It’s the game Budget Cuts, and Tycho wrote some more stuff about it already. Seeing it be played in that video though, especially starting around 7:05? I can start to grok how interesting it could be, even when you’re playing alone with other people in the room. Which would still be pretty weird, especially if you’re flopping around, diving to the ground and such.
Then again, I feel weird playing regular computer games with someone else in the room already.
In any case, at least the Vive has thus far addressed my earliest concern of, you know, being able to take a drink with the headset on: Tron mode. Which is almost cool enough on its own.
The Oculus Rift will be retailing for $599. Like what.
I am not necessarily the sort of person who will say that VR, conceptually, is a fad – I’ve seen too many sci-fi movies to say otherwise. But! I also truly believe that VR is a solution in search of a problem in ways similar to that of the Kinect. VR is a part of the future, not the future.
First, there are the practical issues: the headset on your face. Do any of the models work well with glasses? I’d be surprised, considering that buying goddamn comfortable headphones that don’t grind your frames into your ears remains a struggle to this day. Even if they were comfortable, I’d still be near-blind with my peripheral vision in VR space. Can I take a drink with the headset on? Is there a transparency mode to allow me to check my phone, or look at my keyboard?
Do I really want to be standing/squatting for more than an hour anyway?
Then comes the software issues. How many first-person games are you playing right now? I’m not seeing (har har) much of a point in VR 3rd-person games, so the majority of MMOs are right out. Nevermind the fact that you’ll clearly be needing to play all these games with controllers instead of keyboards/mice. Hope you like teamspeak in your games, because that’s how you will be communicating.
“Have you even used VR before?!”
Yep. Not EVE Valkyrie or anything, but once back in the late 90s at Epcot and again last year in Japan. In the latter case, the friend I was with was blown away, but the whole time the skiing demo was playing I couldn’t help but realize that I didn’t exactly want to be standing up and gyrating my neck every which way. I am a gamer – it does not take a 360 degree virtual view to immerse me. I still get a rush of vertigo falling down large distances in Minecraft with a simple 22″ display three feet away from my face.
Like I said earlier, no doubt the technology will improve, and perhaps something like Sword Art Online/Ready Player One/Matrix/etc/etc/etc will be enough to have us all abandon meatspace gaming (and perhaps meatspace altogether). But in the scheme of things, I personally believe that something like Augmented Reality is going to be worlds more relevant to the future of gaming and life in general than VR. It has most of the advantages and none of the distinct disadvantages.
Well, I suppose we haven’t seen a price tag yet for AR.
Not really. Well… maybe. I mostly wanted to keep the title convention going.
I was discussing with a friend the other day about whether I think the Oculus Rift and VR in general is going to be the next big thing. Before I present my thoughts on the matter, let me preface with two items. First, I have not ever worn an Oculus Rift. I was an iPod and smartphone holdout through some extremely prime college years up until the moment I wasn’t, at which point I was slightly embarrassed for how needlessly I went without a piece of technology that otherwise made my life better. So, having not ever used this latest generation of VR headgear, it’s always possible that it will be wildly better (or worse) than I imagine. I did go to the Epcot Center back in the late 90s, which had some very primitive VR machines, and it went okay.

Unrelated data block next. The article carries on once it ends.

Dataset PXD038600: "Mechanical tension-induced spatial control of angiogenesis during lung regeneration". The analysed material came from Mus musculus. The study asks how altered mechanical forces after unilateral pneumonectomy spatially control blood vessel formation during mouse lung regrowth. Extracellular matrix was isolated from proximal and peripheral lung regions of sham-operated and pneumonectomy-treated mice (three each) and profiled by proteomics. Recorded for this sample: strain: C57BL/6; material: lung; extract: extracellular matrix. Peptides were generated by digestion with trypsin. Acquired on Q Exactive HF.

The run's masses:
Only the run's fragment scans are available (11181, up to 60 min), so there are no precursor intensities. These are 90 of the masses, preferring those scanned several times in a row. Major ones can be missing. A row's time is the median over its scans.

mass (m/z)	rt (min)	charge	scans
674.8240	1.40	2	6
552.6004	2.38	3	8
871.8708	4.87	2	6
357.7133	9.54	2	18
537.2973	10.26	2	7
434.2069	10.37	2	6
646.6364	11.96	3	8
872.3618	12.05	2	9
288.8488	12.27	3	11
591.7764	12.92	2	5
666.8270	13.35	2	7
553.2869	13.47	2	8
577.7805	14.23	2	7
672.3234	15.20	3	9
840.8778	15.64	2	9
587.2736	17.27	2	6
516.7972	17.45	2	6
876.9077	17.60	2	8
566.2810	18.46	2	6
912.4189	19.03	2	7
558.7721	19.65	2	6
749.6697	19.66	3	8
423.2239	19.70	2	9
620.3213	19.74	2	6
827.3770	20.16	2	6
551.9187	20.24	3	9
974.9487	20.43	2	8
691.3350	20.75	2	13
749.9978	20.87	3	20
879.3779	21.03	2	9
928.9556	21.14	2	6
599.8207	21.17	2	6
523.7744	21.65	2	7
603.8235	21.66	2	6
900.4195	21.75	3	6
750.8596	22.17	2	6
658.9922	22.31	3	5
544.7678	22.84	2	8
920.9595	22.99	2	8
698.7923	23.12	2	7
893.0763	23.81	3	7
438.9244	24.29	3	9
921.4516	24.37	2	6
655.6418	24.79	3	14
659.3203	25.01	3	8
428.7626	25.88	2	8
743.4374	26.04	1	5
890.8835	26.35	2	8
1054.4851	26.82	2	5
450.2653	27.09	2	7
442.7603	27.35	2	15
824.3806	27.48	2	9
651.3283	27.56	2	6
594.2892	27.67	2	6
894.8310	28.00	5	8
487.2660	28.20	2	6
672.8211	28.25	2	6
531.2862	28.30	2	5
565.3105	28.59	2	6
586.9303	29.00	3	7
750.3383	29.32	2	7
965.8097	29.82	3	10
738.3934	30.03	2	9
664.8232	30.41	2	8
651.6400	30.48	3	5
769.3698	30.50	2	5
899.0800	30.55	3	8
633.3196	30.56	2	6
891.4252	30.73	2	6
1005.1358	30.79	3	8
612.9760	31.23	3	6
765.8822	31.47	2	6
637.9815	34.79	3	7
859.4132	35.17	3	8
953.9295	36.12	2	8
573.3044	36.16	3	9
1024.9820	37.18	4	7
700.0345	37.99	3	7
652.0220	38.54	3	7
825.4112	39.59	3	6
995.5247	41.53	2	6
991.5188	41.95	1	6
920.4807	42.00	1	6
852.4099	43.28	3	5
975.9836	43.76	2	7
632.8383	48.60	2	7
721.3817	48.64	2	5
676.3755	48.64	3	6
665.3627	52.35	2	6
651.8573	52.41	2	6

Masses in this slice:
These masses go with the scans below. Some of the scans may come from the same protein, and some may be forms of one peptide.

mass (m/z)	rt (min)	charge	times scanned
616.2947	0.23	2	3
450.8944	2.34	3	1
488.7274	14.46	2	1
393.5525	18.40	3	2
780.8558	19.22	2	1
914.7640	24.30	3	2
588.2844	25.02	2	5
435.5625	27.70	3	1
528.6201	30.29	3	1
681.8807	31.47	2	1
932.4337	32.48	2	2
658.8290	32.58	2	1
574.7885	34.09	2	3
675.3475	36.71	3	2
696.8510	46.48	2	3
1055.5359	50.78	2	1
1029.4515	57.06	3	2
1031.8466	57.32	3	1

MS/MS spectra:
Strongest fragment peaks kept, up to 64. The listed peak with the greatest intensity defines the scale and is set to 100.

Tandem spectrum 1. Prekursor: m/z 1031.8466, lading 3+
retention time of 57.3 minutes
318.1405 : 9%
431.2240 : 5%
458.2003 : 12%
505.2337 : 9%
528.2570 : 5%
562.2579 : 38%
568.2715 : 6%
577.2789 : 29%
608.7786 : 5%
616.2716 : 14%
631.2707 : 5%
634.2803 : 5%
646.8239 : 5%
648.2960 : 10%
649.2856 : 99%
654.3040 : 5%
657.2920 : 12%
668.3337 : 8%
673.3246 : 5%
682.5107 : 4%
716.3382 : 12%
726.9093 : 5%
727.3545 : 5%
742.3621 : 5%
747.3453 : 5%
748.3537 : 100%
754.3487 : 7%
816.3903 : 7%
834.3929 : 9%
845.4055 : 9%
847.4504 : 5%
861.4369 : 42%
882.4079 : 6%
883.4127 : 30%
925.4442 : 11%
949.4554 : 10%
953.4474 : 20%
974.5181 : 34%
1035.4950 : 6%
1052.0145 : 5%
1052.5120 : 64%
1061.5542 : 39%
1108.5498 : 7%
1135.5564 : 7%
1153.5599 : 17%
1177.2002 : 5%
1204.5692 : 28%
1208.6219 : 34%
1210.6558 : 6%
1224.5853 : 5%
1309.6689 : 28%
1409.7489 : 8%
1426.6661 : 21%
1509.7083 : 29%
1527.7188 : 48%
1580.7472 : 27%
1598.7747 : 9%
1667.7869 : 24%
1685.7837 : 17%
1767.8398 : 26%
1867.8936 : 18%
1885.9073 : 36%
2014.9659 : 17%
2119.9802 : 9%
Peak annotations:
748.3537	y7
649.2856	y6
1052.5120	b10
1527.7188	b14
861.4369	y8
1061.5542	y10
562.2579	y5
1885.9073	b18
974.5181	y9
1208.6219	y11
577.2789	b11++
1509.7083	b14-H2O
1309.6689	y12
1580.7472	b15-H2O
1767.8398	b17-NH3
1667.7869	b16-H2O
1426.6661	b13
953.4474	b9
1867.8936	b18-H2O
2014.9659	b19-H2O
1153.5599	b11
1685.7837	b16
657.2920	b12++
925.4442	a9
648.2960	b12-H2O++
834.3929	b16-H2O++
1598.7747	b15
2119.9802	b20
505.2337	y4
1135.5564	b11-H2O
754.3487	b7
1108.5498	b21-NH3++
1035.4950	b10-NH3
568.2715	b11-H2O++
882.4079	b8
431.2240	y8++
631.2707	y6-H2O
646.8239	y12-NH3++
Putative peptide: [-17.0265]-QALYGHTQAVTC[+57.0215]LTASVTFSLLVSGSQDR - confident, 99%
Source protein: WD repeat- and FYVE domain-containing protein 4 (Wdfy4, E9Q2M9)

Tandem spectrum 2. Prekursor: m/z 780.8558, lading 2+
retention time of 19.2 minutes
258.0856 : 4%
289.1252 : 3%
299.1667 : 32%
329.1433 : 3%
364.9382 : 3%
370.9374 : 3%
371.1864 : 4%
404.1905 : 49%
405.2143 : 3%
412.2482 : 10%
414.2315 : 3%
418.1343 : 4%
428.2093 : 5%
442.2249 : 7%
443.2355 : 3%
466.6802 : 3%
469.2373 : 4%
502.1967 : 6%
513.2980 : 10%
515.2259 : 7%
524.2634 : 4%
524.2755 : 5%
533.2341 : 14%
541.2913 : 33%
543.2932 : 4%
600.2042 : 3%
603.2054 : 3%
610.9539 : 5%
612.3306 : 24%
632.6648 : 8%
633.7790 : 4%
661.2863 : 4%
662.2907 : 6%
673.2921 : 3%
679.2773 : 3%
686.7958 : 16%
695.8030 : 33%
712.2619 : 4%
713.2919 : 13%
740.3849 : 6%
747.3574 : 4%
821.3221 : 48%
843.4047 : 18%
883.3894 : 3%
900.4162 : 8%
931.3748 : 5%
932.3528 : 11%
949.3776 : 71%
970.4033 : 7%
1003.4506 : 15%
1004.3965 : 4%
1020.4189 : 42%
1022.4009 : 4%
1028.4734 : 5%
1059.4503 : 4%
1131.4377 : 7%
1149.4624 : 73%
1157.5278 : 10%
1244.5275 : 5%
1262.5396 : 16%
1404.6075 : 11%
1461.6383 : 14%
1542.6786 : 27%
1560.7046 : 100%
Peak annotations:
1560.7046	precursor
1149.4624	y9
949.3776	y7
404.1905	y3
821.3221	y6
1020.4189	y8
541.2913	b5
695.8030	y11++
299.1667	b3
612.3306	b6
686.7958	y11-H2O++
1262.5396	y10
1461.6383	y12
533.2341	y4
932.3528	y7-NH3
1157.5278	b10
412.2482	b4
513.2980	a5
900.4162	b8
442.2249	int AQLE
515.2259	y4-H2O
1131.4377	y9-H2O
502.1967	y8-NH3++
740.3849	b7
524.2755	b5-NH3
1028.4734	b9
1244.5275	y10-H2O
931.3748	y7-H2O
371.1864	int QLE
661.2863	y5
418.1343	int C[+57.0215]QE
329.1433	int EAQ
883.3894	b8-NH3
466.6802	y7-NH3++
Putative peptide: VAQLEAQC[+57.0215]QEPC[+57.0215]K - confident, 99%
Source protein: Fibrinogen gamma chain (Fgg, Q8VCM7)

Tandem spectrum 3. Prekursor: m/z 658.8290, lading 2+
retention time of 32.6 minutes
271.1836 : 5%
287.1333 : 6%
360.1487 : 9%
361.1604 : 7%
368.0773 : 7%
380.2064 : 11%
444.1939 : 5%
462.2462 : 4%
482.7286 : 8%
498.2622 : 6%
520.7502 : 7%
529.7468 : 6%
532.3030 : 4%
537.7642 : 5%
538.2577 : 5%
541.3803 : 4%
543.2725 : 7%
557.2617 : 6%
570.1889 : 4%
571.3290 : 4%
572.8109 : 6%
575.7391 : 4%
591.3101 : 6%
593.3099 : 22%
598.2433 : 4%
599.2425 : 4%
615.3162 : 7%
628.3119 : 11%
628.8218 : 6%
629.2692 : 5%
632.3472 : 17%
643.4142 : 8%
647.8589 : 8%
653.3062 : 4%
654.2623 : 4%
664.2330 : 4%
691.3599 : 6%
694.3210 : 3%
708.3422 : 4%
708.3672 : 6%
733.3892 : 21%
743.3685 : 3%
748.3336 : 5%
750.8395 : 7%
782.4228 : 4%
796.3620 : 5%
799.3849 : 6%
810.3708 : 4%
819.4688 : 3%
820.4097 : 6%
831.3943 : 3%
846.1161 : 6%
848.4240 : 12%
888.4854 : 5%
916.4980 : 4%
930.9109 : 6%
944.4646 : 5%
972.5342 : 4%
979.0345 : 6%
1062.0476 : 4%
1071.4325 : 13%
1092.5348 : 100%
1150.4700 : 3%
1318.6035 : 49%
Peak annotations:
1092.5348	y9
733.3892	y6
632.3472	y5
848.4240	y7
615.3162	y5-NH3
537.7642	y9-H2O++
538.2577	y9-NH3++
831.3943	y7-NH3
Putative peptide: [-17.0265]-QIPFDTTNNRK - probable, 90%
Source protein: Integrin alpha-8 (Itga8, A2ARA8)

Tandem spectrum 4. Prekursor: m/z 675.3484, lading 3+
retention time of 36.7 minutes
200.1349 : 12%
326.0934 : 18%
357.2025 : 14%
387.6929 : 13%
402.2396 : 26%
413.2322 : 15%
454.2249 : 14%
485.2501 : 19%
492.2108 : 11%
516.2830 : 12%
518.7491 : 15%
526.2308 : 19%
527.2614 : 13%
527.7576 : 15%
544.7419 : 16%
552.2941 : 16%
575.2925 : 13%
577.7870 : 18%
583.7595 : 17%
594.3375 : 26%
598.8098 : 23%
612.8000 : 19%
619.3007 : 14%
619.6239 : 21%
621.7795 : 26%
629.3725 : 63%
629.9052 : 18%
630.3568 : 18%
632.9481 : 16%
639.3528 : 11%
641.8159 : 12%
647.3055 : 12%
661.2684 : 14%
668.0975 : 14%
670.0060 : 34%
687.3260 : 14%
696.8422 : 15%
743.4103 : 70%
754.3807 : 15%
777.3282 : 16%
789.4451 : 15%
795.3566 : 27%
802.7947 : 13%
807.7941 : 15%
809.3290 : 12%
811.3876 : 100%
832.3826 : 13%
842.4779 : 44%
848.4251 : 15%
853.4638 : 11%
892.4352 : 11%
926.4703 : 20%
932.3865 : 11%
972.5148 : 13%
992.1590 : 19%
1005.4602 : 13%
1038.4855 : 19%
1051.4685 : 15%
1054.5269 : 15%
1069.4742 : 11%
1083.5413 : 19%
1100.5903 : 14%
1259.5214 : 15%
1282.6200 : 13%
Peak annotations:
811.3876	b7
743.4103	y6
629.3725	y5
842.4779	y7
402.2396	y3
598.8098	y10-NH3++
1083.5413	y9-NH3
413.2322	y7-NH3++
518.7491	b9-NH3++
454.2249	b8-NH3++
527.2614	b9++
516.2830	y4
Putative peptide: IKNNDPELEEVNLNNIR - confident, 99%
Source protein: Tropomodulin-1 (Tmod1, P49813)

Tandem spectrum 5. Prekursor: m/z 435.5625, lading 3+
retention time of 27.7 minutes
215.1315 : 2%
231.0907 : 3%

Second, Nintendo released this in 1995:Yeah, sure, it wasn’t really VR as we know it; at most, it could probably be called a predecessor to the 3DS. Still, just file this away for now.
The answer I gave to my friend was: “Yes… eventually, in the remote future.”
I have a few issues with VR conceptually. First, what problem is it trying to solve? Maybe it doesn’t need to solve anything. Maybe it is simply another tool in increasing immersion. The issues I have with that are the non-monetary costs involved. I am talking about having to wear headgear that shuts out the outside world. For the moment, I will assume that it’s weight is negligible, that it will be comfortable for long play sessions even for those who wear glasses (such as myself), that there will be no issues with fogging up glasses, and so on. But… does the Oculus not preclude the use of keyboards? Perhaps the most obvious usage of VR would be in MMOs, but I’m not entirely convinced that going into 100% proximity voice or Vent/etc channels to interact is a step the community is willing to make. To say nothing about the more mundane concerns like, I dunno, reaching for your drink.
Second, what is it really adding to the gameplay experience? There have been a lot of FPS demos out there heralding the ability to glance side-to-side, or even full-scale treadmill-esque setups that would simulate you actually running around. That sort of thing makes for some comical Youtube videos, but in practice? I’m not convinced that limiting my PlanetSide 2 abilities to my physical endurance is a positive outside of exercise scenarios. And what real good is peripheral vision in an FPS when I would still be required to turn my character (with a controller!) in that direction to shoot the enemy?